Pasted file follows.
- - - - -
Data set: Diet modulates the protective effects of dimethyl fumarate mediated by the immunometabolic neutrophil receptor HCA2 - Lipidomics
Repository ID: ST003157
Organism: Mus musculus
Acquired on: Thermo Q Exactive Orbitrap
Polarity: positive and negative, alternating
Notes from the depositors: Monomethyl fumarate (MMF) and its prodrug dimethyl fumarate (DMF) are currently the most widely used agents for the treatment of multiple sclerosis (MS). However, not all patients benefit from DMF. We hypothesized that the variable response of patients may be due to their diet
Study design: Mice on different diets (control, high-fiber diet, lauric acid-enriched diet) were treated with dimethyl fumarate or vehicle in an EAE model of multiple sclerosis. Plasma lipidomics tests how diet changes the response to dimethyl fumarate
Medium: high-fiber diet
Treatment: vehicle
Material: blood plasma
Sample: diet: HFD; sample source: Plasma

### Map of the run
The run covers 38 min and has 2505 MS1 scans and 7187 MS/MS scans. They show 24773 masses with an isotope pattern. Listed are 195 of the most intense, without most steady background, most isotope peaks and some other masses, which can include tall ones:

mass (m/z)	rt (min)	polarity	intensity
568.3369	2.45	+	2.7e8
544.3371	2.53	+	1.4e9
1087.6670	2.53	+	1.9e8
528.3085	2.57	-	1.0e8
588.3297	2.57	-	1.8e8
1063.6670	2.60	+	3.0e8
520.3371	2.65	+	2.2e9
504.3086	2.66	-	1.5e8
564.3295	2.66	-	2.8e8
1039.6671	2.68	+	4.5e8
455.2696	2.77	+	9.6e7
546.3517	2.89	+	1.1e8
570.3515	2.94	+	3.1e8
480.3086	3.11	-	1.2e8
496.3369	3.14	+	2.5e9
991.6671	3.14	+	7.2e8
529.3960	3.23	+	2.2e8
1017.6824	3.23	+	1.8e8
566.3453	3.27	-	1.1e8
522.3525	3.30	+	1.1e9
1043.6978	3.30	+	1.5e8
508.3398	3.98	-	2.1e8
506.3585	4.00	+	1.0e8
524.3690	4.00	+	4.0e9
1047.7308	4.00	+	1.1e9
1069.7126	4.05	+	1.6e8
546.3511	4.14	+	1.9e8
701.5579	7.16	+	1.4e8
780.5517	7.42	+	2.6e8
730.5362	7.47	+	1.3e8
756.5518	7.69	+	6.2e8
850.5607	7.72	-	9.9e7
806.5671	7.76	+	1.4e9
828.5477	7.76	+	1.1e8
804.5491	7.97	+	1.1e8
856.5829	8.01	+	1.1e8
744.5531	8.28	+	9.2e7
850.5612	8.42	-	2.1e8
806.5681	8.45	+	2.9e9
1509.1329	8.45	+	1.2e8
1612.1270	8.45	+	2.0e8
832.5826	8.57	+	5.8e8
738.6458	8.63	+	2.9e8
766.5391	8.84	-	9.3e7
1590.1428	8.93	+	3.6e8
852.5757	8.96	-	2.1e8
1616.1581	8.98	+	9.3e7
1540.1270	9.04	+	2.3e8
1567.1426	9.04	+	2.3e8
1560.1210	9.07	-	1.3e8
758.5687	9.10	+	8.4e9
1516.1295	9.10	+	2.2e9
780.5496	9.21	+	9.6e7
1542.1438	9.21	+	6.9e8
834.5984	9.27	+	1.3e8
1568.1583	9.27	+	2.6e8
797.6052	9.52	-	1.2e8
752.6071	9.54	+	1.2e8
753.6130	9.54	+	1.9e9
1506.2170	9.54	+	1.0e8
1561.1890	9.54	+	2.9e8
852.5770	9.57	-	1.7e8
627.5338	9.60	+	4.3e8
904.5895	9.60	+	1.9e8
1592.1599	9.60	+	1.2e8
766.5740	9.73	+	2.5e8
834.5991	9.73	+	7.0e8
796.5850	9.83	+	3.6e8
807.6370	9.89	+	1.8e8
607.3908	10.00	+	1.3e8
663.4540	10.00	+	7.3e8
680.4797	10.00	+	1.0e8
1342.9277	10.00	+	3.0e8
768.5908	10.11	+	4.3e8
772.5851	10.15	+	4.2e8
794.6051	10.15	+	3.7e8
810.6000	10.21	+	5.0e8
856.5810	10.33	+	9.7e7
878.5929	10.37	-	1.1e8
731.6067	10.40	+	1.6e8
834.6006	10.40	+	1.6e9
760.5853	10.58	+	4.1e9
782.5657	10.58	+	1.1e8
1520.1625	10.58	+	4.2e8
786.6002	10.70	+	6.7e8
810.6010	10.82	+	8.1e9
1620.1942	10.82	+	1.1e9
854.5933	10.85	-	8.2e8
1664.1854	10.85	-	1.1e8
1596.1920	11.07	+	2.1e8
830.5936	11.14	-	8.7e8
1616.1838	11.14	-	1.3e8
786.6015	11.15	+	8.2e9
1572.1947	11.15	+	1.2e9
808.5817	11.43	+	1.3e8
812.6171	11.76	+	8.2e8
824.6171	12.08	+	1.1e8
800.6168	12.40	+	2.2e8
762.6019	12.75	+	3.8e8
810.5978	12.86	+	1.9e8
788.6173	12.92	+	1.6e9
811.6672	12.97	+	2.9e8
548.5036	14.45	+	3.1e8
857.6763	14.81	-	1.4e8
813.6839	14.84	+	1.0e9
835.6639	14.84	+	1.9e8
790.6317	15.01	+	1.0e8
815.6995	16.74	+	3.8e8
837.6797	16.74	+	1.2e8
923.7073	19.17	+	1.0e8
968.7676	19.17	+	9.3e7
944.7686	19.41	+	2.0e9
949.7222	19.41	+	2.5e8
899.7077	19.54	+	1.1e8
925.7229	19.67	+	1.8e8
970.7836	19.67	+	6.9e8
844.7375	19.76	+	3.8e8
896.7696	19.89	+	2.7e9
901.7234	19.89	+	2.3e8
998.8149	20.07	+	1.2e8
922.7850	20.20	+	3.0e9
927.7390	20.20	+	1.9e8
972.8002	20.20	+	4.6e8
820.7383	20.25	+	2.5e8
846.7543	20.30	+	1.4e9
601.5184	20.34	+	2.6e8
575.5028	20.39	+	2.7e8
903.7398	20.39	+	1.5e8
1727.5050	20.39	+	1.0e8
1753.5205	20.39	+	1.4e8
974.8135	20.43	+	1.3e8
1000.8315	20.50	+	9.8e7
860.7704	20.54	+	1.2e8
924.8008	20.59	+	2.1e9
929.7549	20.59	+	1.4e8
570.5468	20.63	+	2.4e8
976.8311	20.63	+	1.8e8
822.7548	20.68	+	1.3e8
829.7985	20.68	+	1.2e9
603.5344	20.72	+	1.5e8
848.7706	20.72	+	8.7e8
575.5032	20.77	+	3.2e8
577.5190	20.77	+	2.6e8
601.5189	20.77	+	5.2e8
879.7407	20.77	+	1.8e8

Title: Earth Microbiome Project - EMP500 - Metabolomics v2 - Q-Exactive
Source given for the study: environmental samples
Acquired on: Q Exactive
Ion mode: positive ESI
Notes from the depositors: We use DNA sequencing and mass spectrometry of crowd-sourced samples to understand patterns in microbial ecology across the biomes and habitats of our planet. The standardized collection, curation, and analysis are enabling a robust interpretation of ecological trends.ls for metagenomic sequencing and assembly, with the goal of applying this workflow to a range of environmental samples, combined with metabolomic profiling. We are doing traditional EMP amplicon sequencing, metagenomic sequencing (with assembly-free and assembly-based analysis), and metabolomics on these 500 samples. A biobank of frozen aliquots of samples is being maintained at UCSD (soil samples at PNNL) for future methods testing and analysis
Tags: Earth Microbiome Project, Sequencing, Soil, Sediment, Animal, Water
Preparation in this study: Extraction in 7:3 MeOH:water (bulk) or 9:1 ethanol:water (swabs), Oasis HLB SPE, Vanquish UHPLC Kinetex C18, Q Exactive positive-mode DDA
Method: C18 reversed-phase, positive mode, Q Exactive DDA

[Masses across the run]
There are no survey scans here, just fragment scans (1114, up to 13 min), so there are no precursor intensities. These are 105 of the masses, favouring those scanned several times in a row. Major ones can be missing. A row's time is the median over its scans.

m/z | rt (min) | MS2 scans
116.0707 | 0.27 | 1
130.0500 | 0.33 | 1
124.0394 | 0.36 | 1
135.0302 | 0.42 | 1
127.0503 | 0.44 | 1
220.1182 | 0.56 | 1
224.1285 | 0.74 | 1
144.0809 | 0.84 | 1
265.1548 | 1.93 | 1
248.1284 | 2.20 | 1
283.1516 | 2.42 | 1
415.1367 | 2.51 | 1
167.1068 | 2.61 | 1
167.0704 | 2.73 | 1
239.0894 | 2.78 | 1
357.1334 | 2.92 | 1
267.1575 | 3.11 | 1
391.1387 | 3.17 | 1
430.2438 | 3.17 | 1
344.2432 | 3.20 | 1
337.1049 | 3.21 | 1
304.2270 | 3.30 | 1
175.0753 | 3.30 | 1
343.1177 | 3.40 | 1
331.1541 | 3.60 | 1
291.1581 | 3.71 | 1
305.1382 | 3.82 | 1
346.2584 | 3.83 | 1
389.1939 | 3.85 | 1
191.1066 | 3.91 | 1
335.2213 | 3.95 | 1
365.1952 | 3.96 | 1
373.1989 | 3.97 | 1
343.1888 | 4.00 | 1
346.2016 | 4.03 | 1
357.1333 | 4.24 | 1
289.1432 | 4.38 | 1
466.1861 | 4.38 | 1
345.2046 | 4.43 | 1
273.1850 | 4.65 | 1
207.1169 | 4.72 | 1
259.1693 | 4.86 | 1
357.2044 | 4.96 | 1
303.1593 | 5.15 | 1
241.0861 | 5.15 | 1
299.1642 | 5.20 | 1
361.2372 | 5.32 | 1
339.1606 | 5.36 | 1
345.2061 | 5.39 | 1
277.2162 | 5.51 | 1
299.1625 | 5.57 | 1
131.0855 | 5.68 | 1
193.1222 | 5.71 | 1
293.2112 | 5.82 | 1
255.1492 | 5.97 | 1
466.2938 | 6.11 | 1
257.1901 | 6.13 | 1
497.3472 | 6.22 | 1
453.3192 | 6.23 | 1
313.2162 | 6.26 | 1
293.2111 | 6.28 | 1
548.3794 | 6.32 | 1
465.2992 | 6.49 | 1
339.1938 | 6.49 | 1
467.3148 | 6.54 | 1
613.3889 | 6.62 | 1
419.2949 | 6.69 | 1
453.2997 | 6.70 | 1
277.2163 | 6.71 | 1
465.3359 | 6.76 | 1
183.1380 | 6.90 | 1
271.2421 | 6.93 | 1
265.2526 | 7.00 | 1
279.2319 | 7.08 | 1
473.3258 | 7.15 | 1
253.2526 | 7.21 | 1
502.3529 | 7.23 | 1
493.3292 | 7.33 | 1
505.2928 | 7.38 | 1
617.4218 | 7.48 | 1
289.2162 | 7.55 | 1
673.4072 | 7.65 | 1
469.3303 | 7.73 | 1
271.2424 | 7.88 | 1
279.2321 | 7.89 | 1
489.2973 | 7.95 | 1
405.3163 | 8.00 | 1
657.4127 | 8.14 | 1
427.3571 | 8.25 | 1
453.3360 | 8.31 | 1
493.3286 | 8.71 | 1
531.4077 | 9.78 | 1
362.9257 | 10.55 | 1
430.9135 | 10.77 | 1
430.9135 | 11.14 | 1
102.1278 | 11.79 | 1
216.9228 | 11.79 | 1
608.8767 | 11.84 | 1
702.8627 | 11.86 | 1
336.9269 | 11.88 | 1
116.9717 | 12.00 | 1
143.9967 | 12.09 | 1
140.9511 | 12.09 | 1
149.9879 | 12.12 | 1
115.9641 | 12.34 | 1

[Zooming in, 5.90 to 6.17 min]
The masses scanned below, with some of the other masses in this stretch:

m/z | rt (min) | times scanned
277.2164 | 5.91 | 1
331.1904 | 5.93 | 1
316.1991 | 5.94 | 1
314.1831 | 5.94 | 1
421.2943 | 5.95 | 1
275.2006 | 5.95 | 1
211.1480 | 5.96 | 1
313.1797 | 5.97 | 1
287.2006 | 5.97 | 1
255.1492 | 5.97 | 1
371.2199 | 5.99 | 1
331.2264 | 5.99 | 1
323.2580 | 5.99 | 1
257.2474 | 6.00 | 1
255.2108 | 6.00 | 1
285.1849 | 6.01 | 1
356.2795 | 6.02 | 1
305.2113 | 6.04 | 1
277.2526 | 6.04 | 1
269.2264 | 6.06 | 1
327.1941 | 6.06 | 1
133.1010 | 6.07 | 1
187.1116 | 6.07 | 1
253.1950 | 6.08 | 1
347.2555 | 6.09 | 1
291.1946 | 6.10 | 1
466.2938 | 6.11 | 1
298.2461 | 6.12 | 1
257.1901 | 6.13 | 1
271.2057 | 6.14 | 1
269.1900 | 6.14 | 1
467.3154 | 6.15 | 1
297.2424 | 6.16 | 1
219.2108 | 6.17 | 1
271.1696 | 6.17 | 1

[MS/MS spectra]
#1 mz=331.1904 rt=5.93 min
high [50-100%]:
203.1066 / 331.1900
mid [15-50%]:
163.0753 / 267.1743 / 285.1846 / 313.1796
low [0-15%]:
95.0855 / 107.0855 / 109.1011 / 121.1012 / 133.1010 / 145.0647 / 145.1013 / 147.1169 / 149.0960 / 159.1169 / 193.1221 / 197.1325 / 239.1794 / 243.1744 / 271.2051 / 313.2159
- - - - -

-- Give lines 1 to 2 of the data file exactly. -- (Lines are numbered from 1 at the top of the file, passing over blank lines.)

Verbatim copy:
Data set: Diet modulates the protective effects of dimethyl fumarate mediated by the immunometabolic neutrophil receptor HCA2 - Lipidomics
Repository ID: ST003157